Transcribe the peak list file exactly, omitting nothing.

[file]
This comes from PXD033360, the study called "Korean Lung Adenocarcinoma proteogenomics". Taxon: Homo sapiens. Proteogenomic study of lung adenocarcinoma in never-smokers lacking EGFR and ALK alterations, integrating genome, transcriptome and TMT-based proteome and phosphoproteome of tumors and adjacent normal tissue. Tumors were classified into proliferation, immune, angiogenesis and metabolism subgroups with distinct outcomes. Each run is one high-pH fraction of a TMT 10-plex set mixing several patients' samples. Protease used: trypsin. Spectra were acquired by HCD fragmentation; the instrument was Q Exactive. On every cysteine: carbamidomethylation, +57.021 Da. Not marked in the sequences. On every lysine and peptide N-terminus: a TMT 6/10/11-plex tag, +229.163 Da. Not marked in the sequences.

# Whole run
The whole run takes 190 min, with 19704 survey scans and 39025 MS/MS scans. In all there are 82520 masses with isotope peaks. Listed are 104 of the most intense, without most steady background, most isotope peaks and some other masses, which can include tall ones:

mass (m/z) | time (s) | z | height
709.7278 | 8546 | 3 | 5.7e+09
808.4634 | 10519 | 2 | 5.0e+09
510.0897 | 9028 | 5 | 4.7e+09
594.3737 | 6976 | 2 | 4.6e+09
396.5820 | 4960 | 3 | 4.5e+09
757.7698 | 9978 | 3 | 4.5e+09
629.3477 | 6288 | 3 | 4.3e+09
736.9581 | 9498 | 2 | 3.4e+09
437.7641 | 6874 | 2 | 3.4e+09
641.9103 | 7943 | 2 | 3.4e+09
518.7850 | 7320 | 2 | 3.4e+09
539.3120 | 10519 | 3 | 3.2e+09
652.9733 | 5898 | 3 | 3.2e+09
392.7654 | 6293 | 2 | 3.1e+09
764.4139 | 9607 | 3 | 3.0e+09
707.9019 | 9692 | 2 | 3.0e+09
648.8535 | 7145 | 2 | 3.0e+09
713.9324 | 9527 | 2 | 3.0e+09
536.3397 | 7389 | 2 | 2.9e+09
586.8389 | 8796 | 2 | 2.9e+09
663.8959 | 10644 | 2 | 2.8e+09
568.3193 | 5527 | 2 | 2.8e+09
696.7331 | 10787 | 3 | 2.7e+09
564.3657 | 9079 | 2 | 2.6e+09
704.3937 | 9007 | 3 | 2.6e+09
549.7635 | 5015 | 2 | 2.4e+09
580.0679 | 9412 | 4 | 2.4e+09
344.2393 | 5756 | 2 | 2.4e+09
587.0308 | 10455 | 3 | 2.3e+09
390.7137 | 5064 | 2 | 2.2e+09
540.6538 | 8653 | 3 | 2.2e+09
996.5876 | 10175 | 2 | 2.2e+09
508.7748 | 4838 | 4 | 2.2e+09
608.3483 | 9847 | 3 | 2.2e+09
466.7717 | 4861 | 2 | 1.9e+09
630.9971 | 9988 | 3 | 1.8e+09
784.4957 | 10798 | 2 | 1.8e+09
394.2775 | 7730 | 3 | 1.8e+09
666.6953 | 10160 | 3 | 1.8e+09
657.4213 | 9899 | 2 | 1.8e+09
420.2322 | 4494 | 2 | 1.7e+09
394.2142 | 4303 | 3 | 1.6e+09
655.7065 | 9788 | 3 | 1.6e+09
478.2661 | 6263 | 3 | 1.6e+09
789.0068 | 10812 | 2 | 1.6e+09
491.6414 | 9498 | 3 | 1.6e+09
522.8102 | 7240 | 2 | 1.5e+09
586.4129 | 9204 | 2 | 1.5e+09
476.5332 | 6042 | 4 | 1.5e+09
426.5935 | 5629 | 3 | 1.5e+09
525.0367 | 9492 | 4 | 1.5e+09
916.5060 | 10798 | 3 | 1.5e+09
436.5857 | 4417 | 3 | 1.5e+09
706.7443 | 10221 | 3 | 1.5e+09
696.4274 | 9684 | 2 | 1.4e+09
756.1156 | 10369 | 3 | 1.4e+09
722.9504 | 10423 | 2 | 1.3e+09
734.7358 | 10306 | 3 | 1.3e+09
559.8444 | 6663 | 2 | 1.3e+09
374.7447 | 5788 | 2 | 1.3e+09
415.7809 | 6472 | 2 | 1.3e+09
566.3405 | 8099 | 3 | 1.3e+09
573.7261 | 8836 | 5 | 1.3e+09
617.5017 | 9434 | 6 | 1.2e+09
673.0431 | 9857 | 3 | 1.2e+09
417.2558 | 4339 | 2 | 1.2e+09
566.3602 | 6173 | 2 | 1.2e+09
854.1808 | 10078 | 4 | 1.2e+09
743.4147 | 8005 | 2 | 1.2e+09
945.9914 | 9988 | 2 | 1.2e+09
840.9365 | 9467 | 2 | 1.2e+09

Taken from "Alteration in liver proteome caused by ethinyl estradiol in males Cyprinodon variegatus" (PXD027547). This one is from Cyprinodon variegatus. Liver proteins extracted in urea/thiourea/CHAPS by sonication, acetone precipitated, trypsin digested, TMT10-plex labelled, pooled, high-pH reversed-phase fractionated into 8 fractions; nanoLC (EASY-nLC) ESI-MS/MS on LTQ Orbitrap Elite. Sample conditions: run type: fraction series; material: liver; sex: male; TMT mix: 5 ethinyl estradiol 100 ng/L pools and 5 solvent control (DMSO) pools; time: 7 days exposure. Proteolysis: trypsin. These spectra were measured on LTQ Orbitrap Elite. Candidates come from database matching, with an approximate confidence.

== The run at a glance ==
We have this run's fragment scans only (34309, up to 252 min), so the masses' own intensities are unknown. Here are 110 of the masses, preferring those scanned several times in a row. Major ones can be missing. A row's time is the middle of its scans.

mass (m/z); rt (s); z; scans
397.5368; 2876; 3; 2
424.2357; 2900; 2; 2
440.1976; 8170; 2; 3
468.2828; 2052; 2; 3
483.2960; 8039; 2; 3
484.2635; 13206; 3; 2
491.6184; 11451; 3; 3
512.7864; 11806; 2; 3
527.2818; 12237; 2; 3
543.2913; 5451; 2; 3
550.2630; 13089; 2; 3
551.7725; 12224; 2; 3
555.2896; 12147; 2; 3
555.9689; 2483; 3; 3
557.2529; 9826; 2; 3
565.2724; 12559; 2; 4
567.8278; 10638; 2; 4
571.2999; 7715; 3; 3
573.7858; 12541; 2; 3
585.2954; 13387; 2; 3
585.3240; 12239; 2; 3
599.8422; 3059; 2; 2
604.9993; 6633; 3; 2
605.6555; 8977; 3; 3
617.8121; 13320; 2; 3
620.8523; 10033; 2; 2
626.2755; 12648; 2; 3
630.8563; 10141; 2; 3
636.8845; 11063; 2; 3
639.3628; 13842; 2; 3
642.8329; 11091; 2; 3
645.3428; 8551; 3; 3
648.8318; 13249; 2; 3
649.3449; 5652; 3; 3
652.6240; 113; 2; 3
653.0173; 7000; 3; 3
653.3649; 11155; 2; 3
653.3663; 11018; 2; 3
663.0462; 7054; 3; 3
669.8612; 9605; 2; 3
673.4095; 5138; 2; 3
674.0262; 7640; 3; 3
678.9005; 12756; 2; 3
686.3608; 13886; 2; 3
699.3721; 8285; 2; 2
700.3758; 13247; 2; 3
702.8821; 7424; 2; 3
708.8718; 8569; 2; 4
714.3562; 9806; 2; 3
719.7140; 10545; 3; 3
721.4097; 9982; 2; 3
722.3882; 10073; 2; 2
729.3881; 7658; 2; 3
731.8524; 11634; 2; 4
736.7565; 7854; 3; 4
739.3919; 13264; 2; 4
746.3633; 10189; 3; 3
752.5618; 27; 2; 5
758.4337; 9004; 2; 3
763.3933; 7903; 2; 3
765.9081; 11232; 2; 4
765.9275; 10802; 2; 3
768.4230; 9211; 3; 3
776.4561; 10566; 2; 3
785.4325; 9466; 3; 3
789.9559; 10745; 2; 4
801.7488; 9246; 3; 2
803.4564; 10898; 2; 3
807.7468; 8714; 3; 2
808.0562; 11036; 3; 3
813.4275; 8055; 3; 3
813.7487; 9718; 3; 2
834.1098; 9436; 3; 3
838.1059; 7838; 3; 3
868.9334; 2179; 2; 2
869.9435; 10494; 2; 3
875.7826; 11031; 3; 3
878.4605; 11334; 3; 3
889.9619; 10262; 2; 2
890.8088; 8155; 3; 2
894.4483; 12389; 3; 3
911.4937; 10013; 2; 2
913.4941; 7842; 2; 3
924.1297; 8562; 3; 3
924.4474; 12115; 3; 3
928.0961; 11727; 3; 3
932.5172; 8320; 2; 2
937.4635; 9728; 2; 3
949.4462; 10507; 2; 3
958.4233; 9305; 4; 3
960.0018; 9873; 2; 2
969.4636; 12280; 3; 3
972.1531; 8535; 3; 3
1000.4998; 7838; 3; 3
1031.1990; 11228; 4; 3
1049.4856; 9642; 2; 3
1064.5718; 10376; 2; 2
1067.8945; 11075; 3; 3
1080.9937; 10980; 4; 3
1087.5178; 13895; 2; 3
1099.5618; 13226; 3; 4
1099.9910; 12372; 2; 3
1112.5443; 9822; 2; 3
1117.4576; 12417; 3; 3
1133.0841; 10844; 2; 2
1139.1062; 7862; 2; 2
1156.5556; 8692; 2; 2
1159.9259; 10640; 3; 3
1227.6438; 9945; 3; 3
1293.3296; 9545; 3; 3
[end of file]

This comes from PXD033360, the study called "Korean Lung Adenocarcinoma proteogenomics". Taxon: Homo sapiens. Proteogenomic study of lung adenocarcinoma in never-smokers lacking EGFR and ALK alterations, integrating genome, transcriptome and TMT-based proteome and phosphoproteome of tumors and adjacent normal tissue. Tumors were classified into proliferation, immune, angiogenesis and metabolism subgroups with distinct outcomes. Each run is one high-pH fraction of a TMT 10-plex set mixing several patients' samples. Protease used: trypsin. Spectra were acquired by HCD fragmentation; the instrument was Q Exactive. On every cysteine: carbamidomethylation, +57.021 Da. Not marked in the sequences. On every lysine and peptide N-terminus: a TMT 6/10/11-plex tag, +229.163 Da. Not marked in the sequences.

# Whole run
The whole run takes 190 min, with 19704 survey scans and 39025 MS/MS scans. In all there are 82520 masses with isotope peaks. Listed are 104 of the most intense, without most steady background, most isotope peaks and some other masses, which can include tall ones:

mass (m/z) | time (s) | z | height
709.7278 | 8546 | 3 | 5.7e+09
808.4634 | 10519 | 2 | 5.0e+09
510.0897 | 9028 | 5 | 4.7e+09
594.3737 | 6976 | 2 | 4.6e+09
396.5820 | 4960 | 3 | 4.5e+09
757.7698 | 9978 | 3 | 4.5e+09
629.3477 | 6288 | 3 | 4.3e+09
736.9581 | 9498 | 2 | 3.4e+09
437.7641 | 6874 | 2 | 3.4e+09
641.9103 | 7943 | 2 | 3.4e+09
518.7850 | 7320 | 2 | 3.4e+09
539.3120 | 10519 | 3 | 3.2e+09
652.9733 | 5898 | 3 | 3.2e+09
392.7654 | 6293 | 2 | 3.1e+09
764.4139 | 9607 | 3 | 3.0e+09
707.9019 | 9692 | 2 | 3.0e+09
648.8535 | 7145 | 2 | 3.0e+09
713.9324 | 9527 | 2 | 3.0e+09
536.3397 | 7389 | 2 | 2.9e+09
586.8389 | 8796 | 2 | 2.9e+09
663.8959 | 10644 | 2 | 2.8e+09
568.3193 | 5527 | 2 | 2.8e+09
696.7331 | 10787 | 3 | 2.7e+09
564.3657 | 9079 | 2 | 2.6e+09
704.3937 | 9007 | 3 | 2.6e+09
549.7635 | 5015 | 2 | 2.4e+09
580.0679 | 9412 | 4 | 2.4e+09
344.2393 | 5756 | 2 | 2.4e+09
587.0308 | 10455 | 3 | 2.3e+09
390.7137 | 5064 | 2 | 2.2e+09
540.6538 | 8653 | 3 | 2.2e+09
996.5876 | 10175 | 2 | 2.2e+09
508.7748 | 4838 | 4 | 2.2e+09
608.3483 | 9847 | 3 | 2.2e+09
466.7717 | 4861 | 2 | 1.9e+09
630.9971 | 9988 | 3 | 1.8e+09
784.4957 | 10798 | 2 | 1.8e+09
394.2775 | 7730 | 3 | 1.8e+09
666.6953 | 10160 | 3 | 1.8e+09
657.4213 | 9899 | 2 | 1.8e+09
420.2322 | 4494 | 2 | 1.7e+09
394.2142 | 4303 | 3 | 1.6e+09
655.7065 | 9788 | 3 | 1.6e+09
478.2661 | 6263 | 3 | 1.6e+09
789.0068 | 10812 | 2 | 1.6e+09
491.6414 | 9498 | 3 | 1.6e+09
522.8102 | 7240 | 2 | 1.5e+09
586.4129 | 9204 | 2 | 1.5e+09
476.5332 | 6042 | 4 | 1.5e+09
426.5935 | 5629 | 3 | 1.5e+09
525.0367 | 9492 | 4 | 1.5e+09
916.5060 | 10798 | 3 | 1.5e+09
436.5857 | 4417 | 3 | 1.5e+09
706.7443 | 10221 | 3 | 1.5e+09
696.4274 | 9684 | 2 | 1.4e+09
756.1156 | 10369 | 3 | 1.4e+09
722.9504 | 10423 | 2 | 1.3e+09
734.7358 | 10306 | 3 | 1.3e+09
559.8444 | 6663 | 2 | 1.3e+09
374.7447 | 5788 | 2 | 1.3e+09
415.7809 | 6472 | 2 | 1.3e+09
566.3405 | 8099 | 3 | 1.3e+09
573.7261 | 8836 | 5 | 1.3e+09
617.5017 | 9434 | 6 | 1.2e+09
673.0431 | 9857 | 3 | 1.2e+09
417.2558 | 4339 | 2 | 1.2e+09
566.3602 | 6173 | 2 | 1.2e+09
854.1808 | 10078 | 4 | 1.2e+09
743.4147 | 8005 | 2 | 1.2e+09
945.9914 | 9988 | 2 | 1.2e+09
840.9365 | 9467 | 2 | 1.2e+09

Taken from "Alteration in liver proteome caused by ethinyl estradiol in males Cyprinodon variegatus" (PXD027547). This one is from Cyprinodon variegatus. Liver proteins extracted in urea/thiourea/CHAPS by sonication, acetone precipitated, trypsin digested, TMT10-plex labelled, pooled, high-pH reversed-phase fractionated into 8 fractions; nanoLC (EASY-nLC) ESI-MS/MS on LTQ Orbitrap Elite. Sample conditions: run type: fraction series; material: liver; sex: male; TMT mix: 5 ethinyl estradiol 100 ng/L pools and 5 solvent control (DMSO) pools; time: 7 days exposure. Proteolysis: trypsin. These spectra were measured on LTQ Orbitrap Elite. Candidates come from database matching, with an approximate confidence.

== The run at a glance ==
We have this run's fragment scans only (34309, up to 252 min), so the masses' own intensities are unknown. Here are 110 of the masses, preferring those scanned several times in a row. Major ones can be missing. A row's time is the middle of its scans.

mass (m/z); rt (s); z; scans
397.5368; 2876; 3; 2
424.2357; 2900; 2; 2
440.1976; 8170; 2; 3
468.2828; 2052; 2; 3
483.2960; 8039; 2; 3
484.2635; 13206; 3; 2
491.6184; 11451; 3; 3
512.7864; 11806; 2; 3
527.2818; 12237; 2; 3
543.2913; 5451; 2; 3
550.2630; 13089; 2; 3
551.7725; 12224; 2; 3
555.2896; 12147; 2; 3
555.9689; 2483; 3; 3
557.2529; 9826; 2; 3
565.2724; 12559; 2; 4
567.8278; 10638; 2; 4
571.2999; 7715; 3; 3
573.7858; 12541; 2; 3
585.2954; 13387; 2; 3
585.3240; 12239; 2; 3
599.8422; 3059; 2; 2
604.9993; 6633; 3; 2
605.6555; 8977; 3; 3
617.8121; 13320; 2; 3
620.8523; 10033; 2; 2
626.2755; 12648; 2; 3
630.8563; 10141; 2; 3
636.8845; 11063; 2; 3
639.3628; 13842; 2; 3
642.8329; 11091; 2; 3
645.3428; 8551; 3; 3
648.8318; 13249; 2; 3
649.3449; 5652; 3; 3
652.6240; 113; 2; 3
653.0173; 7000; 3; 3
653.3649; 11155; 2; 3
653.3663; 11018; 2; 3
663.0462; 7054; 3; 3
669.8612; 9605; 2; 3
673.4095; 5138; 2; 3
674.0262; 7640; 3; 3
678.9005; 12756; 2; 3
686.3608; 13886; 2; 3
699.3721; 8285; 2; 2
700.3758; 13247; 2; 3
702.8821; 7424; 2; 3
708.8718; 8569; 2; 4
714.3562; 9806; 2; 3
719.7140; 10545; 3; 3
721.4097; 9982; 2; 3
722.3882; 10073; 2; 2
729.3881; 7658; 2; 3
731.8524; 11634; 2; 4
736.7565; 7854; 3; 4
739.3919; 13264; 2; 4
746.3633; 10189; 3; 3
752.5618; 27; 2; 5
758.4337; 9004; 2; 3
763.3933; 7903; 2; 3
765.9081; 11232; 2; 4
765.9275; 10802; 2; 3
768.4230; 9211; 3; 3
776.4561; 10566; 2; 3
785.4325; 9466; 3; 3
789.9559; 10745; 2; 4
801.7488; 9246; 3; 2
803.4564; 10898; 2; 3
807.7468; 8714; 3; 2
808.0562; 11036; 3; 3
813.4275; 8055; 3; 3
813.7487; 9718; 3; 2
834.1098; 9436; 3; 3
838.1059; 7838; 3; 3
868.9334; 2179; 2; 2
869.9435; 10494; 2; 3
875.7826; 11031; 3; 3
878.4605; 11334; 3; 3
889.9619; 10262; 2; 2
890.8088; 8155; 3; 2
894.4483; 12389; 3; 3
911.4937; 10013; 2; 2
913.4941; 7842; 2; 3
924.1297; 8562; 3; 3
924.4474; 12115; 3; 3
928.0961; 11727; 3; 3
932.5172; 8320; 2; 2
937.4635; 9728; 2; 3
949.4462; 10507; 2; 3
958.4233; 9305; 4; 3
960.0018; 9873; 2; 2
969.4636; 12280; 3; 3
972.1531; 8535; 3; 3
1000.4998; 7838; 3; 3
1031.1990; 11228; 4; 3
1049.4856; 9642; 2; 3
1064.5718; 10376; 2; 2
1067.8945; 11075; 3; 3
1080.9937; 10980; 4; 3
1087.5178; 13895; 2; 3
1099.5618; 13226; 3; 4
1099.9910; 12372; 2; 3
1112.5443; 9822; 2; 3
1117.4576; 12417; 3; 3
1133.0841; 10844; 2; 2
1139.1062; 7862; 2; 2
1156.5556; 8692; 2; 2
1159.9259; 10640; 3; 3
1227.6438; 9945; 3; 3
1293.3296; 9545; 3; 3